As he appeared on stage wearing a black robe and turban, the crowd seen in a live broadcast on Hezbollah’s Al-Manar television began cheering wildly, as they apparently had not expected to see him.
The head of the Shiite militant group, whose forces are fighting in Syria alongside the troops of President Bashar al-Assad, usually addresses supporters via video link for fear of assassination by arch-foe Israel.
Nasrallah had not been seen in public since July, when he attended a rally to show support for the Israeli-blockaded Gaza Strip.
But Monday’s appearance in the southern suburbs of Beirut, a Hezbollah stronghold, was his sixth since his group fought Israel in a devastating and deadly war in 2006.
Nasrallah has topped Israel’s most wanted list since even before that 34-day war, and his group has also made enemies with Sunni jihadists from Syria since its involvement in that country’s conflict.
Hezbollah’s fighters clashed with jihadists in eastern Lebanon in October, and its strongholds have come under repeated bomb attacks over its involvement in the Syrian conflict.
The Hezbollah leader called for a large turnout on Tuesday, which sees the peak of Ashura, a festival that marks the killing of Imam Hussein, one of the most revered figures of Shiite Islam and grandson of the Prophet Mohammed.
“Tomorrow we will prove that we are above any threat, any danger, any challenge,” Nasrallah said.
Supporters chanted “We are at your command, O Hussein,” a traditional Shiite rallying cry.
Hussein was killed at the hands of soldiers of the caliph Yazid in 680 AD, an event that lies at the heart of Islam’s sectarian divide into Shiite and Sunni sects.
Lebanese police will close off the Shiite-majority southern suburbs of Beirut for Ashura from midnight until the end of the commemorations.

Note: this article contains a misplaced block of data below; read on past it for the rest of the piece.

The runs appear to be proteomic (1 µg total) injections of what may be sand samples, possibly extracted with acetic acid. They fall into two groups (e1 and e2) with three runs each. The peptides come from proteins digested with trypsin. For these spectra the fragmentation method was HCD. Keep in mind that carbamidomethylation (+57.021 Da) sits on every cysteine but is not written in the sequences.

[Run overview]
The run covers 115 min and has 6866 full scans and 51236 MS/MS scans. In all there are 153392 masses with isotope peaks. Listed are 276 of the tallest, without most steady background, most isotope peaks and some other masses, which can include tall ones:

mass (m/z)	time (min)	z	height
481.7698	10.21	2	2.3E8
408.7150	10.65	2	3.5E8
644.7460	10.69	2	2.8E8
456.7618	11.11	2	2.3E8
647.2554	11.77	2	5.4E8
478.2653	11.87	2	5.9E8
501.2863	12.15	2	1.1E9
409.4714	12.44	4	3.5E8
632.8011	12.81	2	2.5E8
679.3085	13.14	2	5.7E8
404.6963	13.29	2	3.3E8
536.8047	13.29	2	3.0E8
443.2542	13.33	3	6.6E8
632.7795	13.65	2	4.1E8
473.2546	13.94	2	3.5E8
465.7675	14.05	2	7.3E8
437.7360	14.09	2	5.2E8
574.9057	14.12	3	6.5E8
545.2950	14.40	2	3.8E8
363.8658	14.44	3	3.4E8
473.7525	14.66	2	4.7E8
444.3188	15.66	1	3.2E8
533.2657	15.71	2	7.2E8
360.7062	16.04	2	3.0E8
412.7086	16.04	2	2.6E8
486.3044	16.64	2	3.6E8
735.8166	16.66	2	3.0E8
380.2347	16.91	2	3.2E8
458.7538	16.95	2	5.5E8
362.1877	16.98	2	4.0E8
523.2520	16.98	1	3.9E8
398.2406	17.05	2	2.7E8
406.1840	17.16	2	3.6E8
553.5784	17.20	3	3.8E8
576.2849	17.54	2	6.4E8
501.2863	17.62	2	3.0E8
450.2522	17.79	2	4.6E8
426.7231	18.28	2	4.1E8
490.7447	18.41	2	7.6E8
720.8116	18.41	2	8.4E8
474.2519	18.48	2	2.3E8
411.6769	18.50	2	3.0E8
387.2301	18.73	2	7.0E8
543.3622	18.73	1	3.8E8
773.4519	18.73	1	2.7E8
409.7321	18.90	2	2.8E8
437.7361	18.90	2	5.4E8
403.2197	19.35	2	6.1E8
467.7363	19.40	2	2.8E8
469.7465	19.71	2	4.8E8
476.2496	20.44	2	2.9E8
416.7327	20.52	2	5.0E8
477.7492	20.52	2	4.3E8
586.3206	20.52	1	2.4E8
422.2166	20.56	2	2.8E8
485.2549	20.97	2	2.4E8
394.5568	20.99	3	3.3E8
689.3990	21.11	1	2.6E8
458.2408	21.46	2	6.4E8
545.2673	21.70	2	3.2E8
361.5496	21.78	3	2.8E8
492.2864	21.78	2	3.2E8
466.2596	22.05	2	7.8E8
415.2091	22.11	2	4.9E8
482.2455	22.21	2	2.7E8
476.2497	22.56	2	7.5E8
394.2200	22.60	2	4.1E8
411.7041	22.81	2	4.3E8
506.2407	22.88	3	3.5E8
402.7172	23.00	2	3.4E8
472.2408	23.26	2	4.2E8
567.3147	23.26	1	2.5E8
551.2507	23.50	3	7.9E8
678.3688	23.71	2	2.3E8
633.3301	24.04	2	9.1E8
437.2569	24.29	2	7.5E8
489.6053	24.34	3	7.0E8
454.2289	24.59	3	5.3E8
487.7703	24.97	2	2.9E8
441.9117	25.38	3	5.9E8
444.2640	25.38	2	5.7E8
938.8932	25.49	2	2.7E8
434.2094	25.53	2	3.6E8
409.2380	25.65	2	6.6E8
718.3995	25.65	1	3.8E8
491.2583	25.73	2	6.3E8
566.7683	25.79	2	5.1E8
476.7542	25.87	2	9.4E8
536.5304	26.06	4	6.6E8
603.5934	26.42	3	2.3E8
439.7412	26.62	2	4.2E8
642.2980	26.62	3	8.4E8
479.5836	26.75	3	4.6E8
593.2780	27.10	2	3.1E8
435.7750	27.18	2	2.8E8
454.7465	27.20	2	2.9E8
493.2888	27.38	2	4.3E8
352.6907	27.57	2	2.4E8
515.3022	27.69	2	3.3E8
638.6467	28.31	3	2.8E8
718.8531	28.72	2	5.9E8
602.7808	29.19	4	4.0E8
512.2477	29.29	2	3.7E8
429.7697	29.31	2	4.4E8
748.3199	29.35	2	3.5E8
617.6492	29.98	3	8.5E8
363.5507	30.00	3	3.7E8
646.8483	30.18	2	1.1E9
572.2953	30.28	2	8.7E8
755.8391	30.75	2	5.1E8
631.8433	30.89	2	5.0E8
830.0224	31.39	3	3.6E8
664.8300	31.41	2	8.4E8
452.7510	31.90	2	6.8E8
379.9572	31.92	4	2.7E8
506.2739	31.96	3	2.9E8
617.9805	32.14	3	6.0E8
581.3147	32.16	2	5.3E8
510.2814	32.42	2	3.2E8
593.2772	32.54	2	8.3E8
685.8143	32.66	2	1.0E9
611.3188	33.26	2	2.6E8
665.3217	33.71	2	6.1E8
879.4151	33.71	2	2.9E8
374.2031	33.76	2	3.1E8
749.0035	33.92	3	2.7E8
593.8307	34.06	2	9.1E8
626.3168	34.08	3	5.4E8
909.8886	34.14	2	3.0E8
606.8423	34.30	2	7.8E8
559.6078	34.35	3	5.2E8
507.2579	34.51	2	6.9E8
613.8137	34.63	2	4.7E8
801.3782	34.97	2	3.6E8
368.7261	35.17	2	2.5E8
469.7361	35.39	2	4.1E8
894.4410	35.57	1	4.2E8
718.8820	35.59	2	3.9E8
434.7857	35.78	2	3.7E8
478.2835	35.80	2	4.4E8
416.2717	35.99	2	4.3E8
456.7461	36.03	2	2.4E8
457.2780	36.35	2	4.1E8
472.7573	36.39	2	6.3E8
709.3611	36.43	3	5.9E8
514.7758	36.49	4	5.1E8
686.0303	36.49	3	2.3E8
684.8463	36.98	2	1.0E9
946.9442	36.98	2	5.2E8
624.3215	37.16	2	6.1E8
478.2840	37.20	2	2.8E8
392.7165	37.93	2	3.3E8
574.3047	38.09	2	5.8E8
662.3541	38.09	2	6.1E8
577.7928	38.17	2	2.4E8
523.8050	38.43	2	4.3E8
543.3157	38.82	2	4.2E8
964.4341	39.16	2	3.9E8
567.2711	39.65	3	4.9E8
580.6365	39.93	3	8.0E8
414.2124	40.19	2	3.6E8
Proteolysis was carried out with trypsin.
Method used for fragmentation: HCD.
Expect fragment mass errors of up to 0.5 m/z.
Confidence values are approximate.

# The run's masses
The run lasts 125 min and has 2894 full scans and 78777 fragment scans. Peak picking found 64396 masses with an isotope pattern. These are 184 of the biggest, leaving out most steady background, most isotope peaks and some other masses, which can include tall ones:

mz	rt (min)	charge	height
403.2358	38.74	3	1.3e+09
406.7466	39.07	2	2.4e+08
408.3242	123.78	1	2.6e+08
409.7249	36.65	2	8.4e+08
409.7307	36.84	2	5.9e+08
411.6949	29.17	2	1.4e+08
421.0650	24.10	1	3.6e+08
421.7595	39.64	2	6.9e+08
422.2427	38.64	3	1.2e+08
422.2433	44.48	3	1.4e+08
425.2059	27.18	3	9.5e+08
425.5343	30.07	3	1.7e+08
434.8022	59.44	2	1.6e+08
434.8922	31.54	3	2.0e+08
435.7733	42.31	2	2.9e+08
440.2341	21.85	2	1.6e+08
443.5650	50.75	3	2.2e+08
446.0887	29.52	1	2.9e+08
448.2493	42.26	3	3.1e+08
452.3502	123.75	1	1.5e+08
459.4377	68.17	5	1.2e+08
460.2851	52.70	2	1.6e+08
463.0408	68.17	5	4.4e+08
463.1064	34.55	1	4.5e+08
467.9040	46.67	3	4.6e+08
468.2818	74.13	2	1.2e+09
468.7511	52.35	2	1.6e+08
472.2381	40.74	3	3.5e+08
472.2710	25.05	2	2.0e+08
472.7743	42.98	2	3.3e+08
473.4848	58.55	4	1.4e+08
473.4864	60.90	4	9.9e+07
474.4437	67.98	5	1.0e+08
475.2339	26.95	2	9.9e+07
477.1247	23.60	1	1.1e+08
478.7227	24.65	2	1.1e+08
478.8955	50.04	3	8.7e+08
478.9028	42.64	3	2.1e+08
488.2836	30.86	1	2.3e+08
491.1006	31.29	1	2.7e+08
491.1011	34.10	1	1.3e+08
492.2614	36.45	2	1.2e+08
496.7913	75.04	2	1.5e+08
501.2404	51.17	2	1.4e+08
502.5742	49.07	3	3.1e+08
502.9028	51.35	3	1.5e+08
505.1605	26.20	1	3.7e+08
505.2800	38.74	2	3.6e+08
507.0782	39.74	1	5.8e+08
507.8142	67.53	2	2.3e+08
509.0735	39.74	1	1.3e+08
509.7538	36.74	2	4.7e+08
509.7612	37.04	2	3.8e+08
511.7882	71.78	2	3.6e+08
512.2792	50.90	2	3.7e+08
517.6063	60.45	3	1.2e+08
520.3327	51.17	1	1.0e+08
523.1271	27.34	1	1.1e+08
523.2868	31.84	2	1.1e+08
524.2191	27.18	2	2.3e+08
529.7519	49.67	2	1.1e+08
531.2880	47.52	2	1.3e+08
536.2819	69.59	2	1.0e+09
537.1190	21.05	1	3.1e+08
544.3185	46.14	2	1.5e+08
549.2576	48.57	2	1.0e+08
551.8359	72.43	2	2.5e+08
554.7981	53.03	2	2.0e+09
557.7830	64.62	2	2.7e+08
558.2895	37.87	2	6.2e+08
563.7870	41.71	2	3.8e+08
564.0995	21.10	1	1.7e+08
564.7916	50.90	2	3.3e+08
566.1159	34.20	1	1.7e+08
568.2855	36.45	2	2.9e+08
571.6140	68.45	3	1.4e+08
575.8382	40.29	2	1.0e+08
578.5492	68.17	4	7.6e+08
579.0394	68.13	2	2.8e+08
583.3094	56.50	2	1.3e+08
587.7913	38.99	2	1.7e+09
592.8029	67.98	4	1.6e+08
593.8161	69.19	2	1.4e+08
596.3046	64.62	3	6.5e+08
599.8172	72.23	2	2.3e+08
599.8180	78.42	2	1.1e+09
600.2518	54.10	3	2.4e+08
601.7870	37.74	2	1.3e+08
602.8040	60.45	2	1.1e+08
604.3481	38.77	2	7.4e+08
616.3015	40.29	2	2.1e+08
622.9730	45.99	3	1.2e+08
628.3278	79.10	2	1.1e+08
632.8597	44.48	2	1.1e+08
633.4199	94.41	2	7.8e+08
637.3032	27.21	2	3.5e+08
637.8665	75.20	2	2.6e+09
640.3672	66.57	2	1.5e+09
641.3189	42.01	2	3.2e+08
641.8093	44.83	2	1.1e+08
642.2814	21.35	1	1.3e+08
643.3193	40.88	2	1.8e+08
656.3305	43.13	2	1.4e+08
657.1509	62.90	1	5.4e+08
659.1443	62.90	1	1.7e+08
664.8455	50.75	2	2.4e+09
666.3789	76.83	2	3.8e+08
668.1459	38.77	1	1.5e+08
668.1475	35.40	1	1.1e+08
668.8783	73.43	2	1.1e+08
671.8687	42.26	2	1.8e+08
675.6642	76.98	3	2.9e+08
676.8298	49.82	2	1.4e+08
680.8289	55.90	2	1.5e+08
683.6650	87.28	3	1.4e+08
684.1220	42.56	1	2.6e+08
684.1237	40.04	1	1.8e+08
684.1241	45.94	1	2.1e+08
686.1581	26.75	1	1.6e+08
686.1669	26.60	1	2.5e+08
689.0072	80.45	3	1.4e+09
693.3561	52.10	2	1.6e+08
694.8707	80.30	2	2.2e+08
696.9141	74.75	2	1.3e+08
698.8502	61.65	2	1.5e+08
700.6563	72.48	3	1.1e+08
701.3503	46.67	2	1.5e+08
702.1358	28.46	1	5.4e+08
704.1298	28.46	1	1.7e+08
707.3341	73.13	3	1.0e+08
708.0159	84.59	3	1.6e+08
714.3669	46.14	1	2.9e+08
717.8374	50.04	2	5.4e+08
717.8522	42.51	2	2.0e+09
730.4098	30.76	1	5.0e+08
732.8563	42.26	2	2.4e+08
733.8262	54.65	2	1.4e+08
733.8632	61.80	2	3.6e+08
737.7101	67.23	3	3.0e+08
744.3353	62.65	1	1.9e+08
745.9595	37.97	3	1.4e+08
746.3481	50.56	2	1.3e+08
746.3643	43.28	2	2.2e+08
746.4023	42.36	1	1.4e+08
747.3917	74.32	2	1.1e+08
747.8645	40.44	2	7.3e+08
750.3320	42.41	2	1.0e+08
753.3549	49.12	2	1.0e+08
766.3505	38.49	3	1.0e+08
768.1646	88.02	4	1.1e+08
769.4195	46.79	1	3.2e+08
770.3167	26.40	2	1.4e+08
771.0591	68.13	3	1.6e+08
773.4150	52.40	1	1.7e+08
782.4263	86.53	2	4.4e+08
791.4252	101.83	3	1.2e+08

Hezbollah is planning to hold a massive rally in the southern suburbs of Beirut on Tuesday, and Nasrallah is due to address the crowds again.
The Hezbollah chief also publicly announced for the first time that Free Patriotic Movement leader Michel Aoun is Hezbollah’s presidential candidate.
Lebanon has been without a president since former head of state Michel Sleiman’s term ended in May, with political rivals squabbling over a successor.
Lebanese parliament is tasked by the constitution to select a president, a decision that has already been put off 14 times as the war in Syria continues to divide rival political blocs.
DIALOGUE WITH FUTURE
Time has come for Hezbollah and the Future Movement to open a new page and focus on moving Lebanon forward, Nasrallah said Monday as he praised his rivals.
“We disagree on a lot of issues, and we disagree with our local and regional analyses. Sometimes we become enemies and rivals, but our religion teaches us that we must thank and praise those who regard the national good,” Nasrallah said
Nasrallah lauded the Future Movement and its leadership for helping bring an end to the deadly four-day clashes in Tripoli and other parts of the north last week that pitted the Army against Islamist militants.
“If we want to preserve and neutralize the country then we need dialogue. During the last few days allied factions have told us that the time has come for a dialogue between the Future Movement and Hezbollah. We are ready for this dialogue.”
We highly value the stances of the prime minister, the Mufti and the ex-PMs, but the main role was played by the Future movement and its leaders. We might have very different viewpoints but our morals oblige us to take the right and patriotic stance and to thank them and appreciate them despite our differences.
The main factor that helped Lebanon overcome the crisis was the behavior of the residents of Tripoli and the North and the political leaders of the dear Sunni community. Had it not been for this honorable and decisive stance from all these Sunni leaders, things in Tripoli and the North would have taken another course.
Nasrallah denied that the conflict in the region is a Sunni Shiite conflict.